News of the Day: How Would You Balance Alaska’s Budget?
From our Friends at Commonwealth North:
What would you do?
With no savings to prop up spending, the Governor and Legislature face difficult choices to balance the state’s budget. We know Alaskans have some ideas about how to do just that. Commonwealth North asked Alaskans to help develop a tool to illustrate these budget choices. We focused on those programs with 80 percent or more of program costs covered by the general fund. There are other options too, but we chose to focus on the budget items with the greatest impact on filling the gap. After completing your budget choices, there’s a place for you to add any other ideas you may have.
The confidential budget choices submitted by Alaskans will be shared with the Governor and Legislature. By better understanding the difficult choices they will make in Juneau and sharing your preferences here, its our hope that we can help chart a path to Alaska’s fiscal future.
Oil prices up 3% as U.S. crude inventories fall, hurricane hits output
Oil & Gas 360, September 16, 2020
Oil prices rose for a second day on Wednesday, gaining about 3% on an unexpected decrease in U.S. crude inventories and as Hurricane Sally forced a swath of U.S. offshore production to shut. U.S. crude stocks fell by 4.4 million barrels last week to 496 million barrels, compared with analysts’ expectations in a Reuters poll for a 1.3 million-barrel rise, the U.S. Energy Information Administration said. [EIA/S] Brent crude LCOc1 was up $1.11, or 2.7%, at $41.64 a barrel by 10:59 a.m. EDT (1459 GMT), while U.S. crude CLc1 added $1.24, or 3.2%, to $39.52.
Gas will ‘Underpin Transition from Oil to Energy:’ BP
William Powell, Natural Gas World, September 15, 2020
BP is changing course, heading for a low to net zero carbon future, where integrated markets, sophisticated trading and natural gas will help fill the income gap left by oil and petrochemicals. Natural and renewable gas will form the backbone of the newly reinvented oil major BP’s ultimate goal of a low – and net zero – carbon future, said the executive vice president for gas and low carbon energy Dev Sanyal. He was speaking on September 15, the second day of BP Week. As part of the series of webinars to convince the market that BP’s radical shift in its business – from primarily oil, refining and gas to one focused on power and energy trading – he said that gas was the enabler of firm sales of electrical energy. Renewable energy that is firm will require battery storage that is not yet commercially available at scale.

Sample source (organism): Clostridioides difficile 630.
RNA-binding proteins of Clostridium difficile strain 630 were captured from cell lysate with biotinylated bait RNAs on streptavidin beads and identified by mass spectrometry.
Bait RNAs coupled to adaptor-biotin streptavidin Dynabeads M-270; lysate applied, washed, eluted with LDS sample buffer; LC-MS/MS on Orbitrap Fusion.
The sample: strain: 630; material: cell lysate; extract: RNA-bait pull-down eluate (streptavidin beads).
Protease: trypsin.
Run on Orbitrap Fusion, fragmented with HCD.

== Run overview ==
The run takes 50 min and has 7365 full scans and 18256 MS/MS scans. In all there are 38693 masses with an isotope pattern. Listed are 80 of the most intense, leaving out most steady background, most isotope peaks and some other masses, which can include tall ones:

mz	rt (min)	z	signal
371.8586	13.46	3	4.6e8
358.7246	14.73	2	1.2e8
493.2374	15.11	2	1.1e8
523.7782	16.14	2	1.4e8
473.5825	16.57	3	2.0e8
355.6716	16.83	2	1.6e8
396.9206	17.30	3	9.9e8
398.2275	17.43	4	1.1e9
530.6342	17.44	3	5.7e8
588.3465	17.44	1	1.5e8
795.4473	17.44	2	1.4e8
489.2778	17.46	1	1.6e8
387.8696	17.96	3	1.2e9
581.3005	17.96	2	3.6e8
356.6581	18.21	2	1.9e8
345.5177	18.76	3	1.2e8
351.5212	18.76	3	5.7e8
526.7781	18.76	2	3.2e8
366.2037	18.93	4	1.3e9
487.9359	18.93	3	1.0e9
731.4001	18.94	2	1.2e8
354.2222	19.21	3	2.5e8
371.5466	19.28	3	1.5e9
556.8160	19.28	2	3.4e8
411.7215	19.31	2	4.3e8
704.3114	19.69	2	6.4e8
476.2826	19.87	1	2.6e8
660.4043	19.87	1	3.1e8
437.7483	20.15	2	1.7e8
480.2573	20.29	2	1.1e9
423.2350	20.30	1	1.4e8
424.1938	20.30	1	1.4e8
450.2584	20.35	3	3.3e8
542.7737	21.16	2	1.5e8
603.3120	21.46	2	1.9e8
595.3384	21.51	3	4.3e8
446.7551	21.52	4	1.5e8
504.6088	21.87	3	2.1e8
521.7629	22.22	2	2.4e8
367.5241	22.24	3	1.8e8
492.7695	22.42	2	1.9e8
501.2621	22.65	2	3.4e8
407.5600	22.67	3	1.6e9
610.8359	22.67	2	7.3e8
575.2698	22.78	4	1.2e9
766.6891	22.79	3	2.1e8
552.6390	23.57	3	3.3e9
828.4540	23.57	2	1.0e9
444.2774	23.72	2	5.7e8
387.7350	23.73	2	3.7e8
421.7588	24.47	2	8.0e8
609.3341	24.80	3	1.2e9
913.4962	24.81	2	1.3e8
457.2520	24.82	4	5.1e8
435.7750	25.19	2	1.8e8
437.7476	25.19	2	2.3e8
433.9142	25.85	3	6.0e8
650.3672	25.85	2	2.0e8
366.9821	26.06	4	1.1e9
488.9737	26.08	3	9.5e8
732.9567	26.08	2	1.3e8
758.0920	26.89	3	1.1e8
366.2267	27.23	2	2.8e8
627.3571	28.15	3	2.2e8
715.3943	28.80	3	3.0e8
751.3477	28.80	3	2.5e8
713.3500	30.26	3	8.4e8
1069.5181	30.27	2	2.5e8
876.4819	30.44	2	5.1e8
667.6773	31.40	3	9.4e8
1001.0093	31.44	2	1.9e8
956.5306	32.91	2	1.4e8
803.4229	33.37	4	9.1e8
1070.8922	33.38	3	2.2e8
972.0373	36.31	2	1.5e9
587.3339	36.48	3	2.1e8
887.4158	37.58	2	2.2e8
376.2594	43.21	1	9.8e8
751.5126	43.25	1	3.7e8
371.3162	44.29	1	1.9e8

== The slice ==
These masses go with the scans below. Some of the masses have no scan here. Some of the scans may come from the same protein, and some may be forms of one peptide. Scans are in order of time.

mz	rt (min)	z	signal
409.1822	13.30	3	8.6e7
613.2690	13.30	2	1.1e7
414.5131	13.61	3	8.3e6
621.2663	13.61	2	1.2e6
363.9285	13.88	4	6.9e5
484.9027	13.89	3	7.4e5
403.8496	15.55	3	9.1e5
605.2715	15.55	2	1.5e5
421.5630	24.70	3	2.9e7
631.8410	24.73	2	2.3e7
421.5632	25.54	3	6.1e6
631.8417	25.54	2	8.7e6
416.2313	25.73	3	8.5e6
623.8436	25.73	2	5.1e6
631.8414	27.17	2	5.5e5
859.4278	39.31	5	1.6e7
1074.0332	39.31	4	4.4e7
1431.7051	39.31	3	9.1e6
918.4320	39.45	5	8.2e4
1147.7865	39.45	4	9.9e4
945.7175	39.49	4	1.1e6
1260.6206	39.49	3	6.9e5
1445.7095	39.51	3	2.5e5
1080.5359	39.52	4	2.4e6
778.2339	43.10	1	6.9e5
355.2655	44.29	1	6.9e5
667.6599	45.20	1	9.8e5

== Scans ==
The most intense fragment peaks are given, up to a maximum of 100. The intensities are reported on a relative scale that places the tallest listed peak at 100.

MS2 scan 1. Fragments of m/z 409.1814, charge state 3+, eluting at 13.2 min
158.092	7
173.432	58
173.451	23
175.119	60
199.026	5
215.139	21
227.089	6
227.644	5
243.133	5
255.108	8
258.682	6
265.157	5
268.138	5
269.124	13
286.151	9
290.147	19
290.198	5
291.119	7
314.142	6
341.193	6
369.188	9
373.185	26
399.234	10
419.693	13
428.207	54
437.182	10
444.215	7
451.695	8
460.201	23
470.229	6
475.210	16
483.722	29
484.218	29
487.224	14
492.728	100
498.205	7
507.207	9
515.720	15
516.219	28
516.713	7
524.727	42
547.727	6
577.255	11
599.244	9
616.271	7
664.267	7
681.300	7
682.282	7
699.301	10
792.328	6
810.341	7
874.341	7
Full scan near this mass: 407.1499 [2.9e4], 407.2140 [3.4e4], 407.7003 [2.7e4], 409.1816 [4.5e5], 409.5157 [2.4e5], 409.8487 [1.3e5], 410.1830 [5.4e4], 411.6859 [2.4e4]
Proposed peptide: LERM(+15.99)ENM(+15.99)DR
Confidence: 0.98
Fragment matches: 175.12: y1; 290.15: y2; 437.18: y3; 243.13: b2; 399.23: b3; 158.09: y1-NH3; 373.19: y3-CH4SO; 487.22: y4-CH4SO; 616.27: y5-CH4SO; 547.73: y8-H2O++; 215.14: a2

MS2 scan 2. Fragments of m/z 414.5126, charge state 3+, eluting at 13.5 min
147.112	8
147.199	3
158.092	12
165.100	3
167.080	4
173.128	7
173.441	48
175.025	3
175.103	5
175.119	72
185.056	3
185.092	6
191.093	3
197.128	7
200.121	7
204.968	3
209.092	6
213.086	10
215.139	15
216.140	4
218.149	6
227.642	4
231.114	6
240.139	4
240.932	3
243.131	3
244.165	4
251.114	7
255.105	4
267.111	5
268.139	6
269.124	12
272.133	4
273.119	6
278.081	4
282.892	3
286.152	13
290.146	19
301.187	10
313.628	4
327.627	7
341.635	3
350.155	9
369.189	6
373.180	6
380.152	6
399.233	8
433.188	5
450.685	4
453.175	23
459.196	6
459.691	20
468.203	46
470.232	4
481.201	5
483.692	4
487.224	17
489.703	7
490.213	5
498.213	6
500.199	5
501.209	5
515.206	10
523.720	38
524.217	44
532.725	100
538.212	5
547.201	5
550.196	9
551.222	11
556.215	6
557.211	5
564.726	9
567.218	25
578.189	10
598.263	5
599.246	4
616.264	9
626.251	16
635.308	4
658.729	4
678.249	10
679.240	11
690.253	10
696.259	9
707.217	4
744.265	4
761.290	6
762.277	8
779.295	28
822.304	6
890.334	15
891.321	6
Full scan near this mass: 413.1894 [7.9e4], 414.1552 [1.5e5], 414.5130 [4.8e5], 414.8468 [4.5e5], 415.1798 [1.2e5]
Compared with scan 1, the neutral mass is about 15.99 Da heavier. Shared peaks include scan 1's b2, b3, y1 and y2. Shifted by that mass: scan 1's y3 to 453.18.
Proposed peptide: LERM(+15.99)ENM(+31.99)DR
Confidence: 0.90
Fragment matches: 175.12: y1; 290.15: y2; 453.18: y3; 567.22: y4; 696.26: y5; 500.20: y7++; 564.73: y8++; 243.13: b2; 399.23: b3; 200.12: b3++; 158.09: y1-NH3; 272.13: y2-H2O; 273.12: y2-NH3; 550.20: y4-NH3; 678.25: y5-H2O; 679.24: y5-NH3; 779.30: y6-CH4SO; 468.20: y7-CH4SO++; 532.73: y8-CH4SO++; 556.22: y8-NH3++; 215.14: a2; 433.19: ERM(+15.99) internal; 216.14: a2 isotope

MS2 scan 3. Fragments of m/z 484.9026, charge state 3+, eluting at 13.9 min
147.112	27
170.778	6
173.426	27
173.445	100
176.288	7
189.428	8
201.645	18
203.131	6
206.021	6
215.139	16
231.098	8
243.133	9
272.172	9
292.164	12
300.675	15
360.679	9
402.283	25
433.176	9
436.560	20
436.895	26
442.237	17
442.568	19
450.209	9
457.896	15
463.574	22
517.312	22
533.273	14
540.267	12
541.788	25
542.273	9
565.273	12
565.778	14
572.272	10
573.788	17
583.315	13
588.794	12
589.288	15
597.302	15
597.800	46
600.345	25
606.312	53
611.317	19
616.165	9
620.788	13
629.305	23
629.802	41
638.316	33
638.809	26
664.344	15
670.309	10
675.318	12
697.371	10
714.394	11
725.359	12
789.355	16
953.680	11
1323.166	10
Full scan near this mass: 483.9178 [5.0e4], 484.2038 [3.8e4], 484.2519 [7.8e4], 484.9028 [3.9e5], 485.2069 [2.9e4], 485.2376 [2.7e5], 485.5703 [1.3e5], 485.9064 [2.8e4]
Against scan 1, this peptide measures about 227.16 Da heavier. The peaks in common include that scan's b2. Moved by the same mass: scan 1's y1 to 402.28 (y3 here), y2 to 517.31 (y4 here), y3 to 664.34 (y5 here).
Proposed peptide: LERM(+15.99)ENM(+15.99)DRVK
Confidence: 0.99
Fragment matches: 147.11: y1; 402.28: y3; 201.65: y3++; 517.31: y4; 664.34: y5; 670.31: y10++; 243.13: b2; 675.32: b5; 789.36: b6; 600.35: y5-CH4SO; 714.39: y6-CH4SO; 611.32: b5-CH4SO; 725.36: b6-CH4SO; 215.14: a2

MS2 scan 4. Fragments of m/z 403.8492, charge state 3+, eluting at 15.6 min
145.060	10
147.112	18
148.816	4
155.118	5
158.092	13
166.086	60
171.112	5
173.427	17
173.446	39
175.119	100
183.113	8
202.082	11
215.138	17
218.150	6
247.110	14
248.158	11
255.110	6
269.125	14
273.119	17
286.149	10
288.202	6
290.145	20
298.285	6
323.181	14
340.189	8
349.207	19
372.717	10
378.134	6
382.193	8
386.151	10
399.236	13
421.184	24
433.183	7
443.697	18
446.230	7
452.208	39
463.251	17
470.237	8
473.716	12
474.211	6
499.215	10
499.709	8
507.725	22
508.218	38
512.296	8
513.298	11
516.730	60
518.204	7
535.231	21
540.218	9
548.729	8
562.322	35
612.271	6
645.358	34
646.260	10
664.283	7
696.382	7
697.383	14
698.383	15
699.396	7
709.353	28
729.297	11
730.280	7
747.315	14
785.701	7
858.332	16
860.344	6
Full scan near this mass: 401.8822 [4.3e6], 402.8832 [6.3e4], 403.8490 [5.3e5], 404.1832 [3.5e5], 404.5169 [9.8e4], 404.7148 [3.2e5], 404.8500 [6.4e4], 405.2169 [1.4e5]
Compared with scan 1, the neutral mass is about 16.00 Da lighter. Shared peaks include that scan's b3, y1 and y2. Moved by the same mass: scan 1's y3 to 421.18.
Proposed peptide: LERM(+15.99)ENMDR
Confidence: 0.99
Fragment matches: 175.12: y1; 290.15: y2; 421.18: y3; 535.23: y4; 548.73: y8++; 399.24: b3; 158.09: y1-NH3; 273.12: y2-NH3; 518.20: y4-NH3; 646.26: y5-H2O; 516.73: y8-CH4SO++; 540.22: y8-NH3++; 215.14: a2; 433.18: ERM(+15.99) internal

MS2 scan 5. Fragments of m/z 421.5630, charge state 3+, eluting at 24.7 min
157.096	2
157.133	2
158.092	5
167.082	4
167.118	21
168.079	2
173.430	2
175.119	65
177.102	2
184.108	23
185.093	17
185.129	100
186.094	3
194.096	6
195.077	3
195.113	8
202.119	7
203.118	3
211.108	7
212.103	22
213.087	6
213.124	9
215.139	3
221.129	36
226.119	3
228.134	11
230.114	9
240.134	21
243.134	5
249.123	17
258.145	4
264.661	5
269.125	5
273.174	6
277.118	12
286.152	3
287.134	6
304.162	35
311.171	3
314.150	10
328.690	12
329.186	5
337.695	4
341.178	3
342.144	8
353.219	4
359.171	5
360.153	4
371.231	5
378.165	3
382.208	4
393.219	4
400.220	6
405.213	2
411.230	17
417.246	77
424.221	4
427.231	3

THE GLOBAL GRAPHITE MARKET IS EXPECTED TO REACH ~US$ 39 BN BY THE END OF THE FORECAST PERIOD 2019-2029
The Daily Chronicle, September 15, 2020
Worldwide sales of graphite reached ~3,100 (‘000 Tons) in 2018, according to a recent report published by PMR on graphite market. According to the study, the graphite market is projected to grow at ~6% CAGR during the forecast period of 2019-2029. Graphite is considered as one of the strongest, thinnest, and stiffest impermeable materials on earth, with good thermal and electrical conductivity, and very high energy efficiency. Commercialization of graphene with application of latest technologies and innovations is expected to lift the graphite market over the stipulated timeframe. The global graphite market was valued at ~US$ 18 Bn in 2018, and is expected to reach ~US$ 39 Bn by the end of the forecast period. According to the brief research, China is expected to display remarkable production of graphite in terms of supply, and hold the largest share among all countries across the globe.
How about producing graphite in Alaska? America’s highest grade and largest known, large flake graphite deposit
GOP fears Alaska gold mine politics could stymie support for other projects
Abby Smith, The Washington Examiner, September 10, 2020
Politics threatening to derail approval of a large gold and copper mine in Alaska have Republican lawmakers worried that other mining projects around the country could face similar fates. “No president has done more for American mining and American mineral security than President Trump,” said Rep. Paul Gosar, an Arizona Republican and the chairman of the Congressional Western Caucus. “However, on Pebble Mine, they were simply wrong.” “More importantly, we can’t let this process be an example of how we do or don’t permit mining in America,” Gosar told the Washington Examiner, adding that domestic mining is critical for U.S. national security. “It should be a process driven not by radical NIMBYism but science, with an eye on making America more secure and the global mining footprint better.”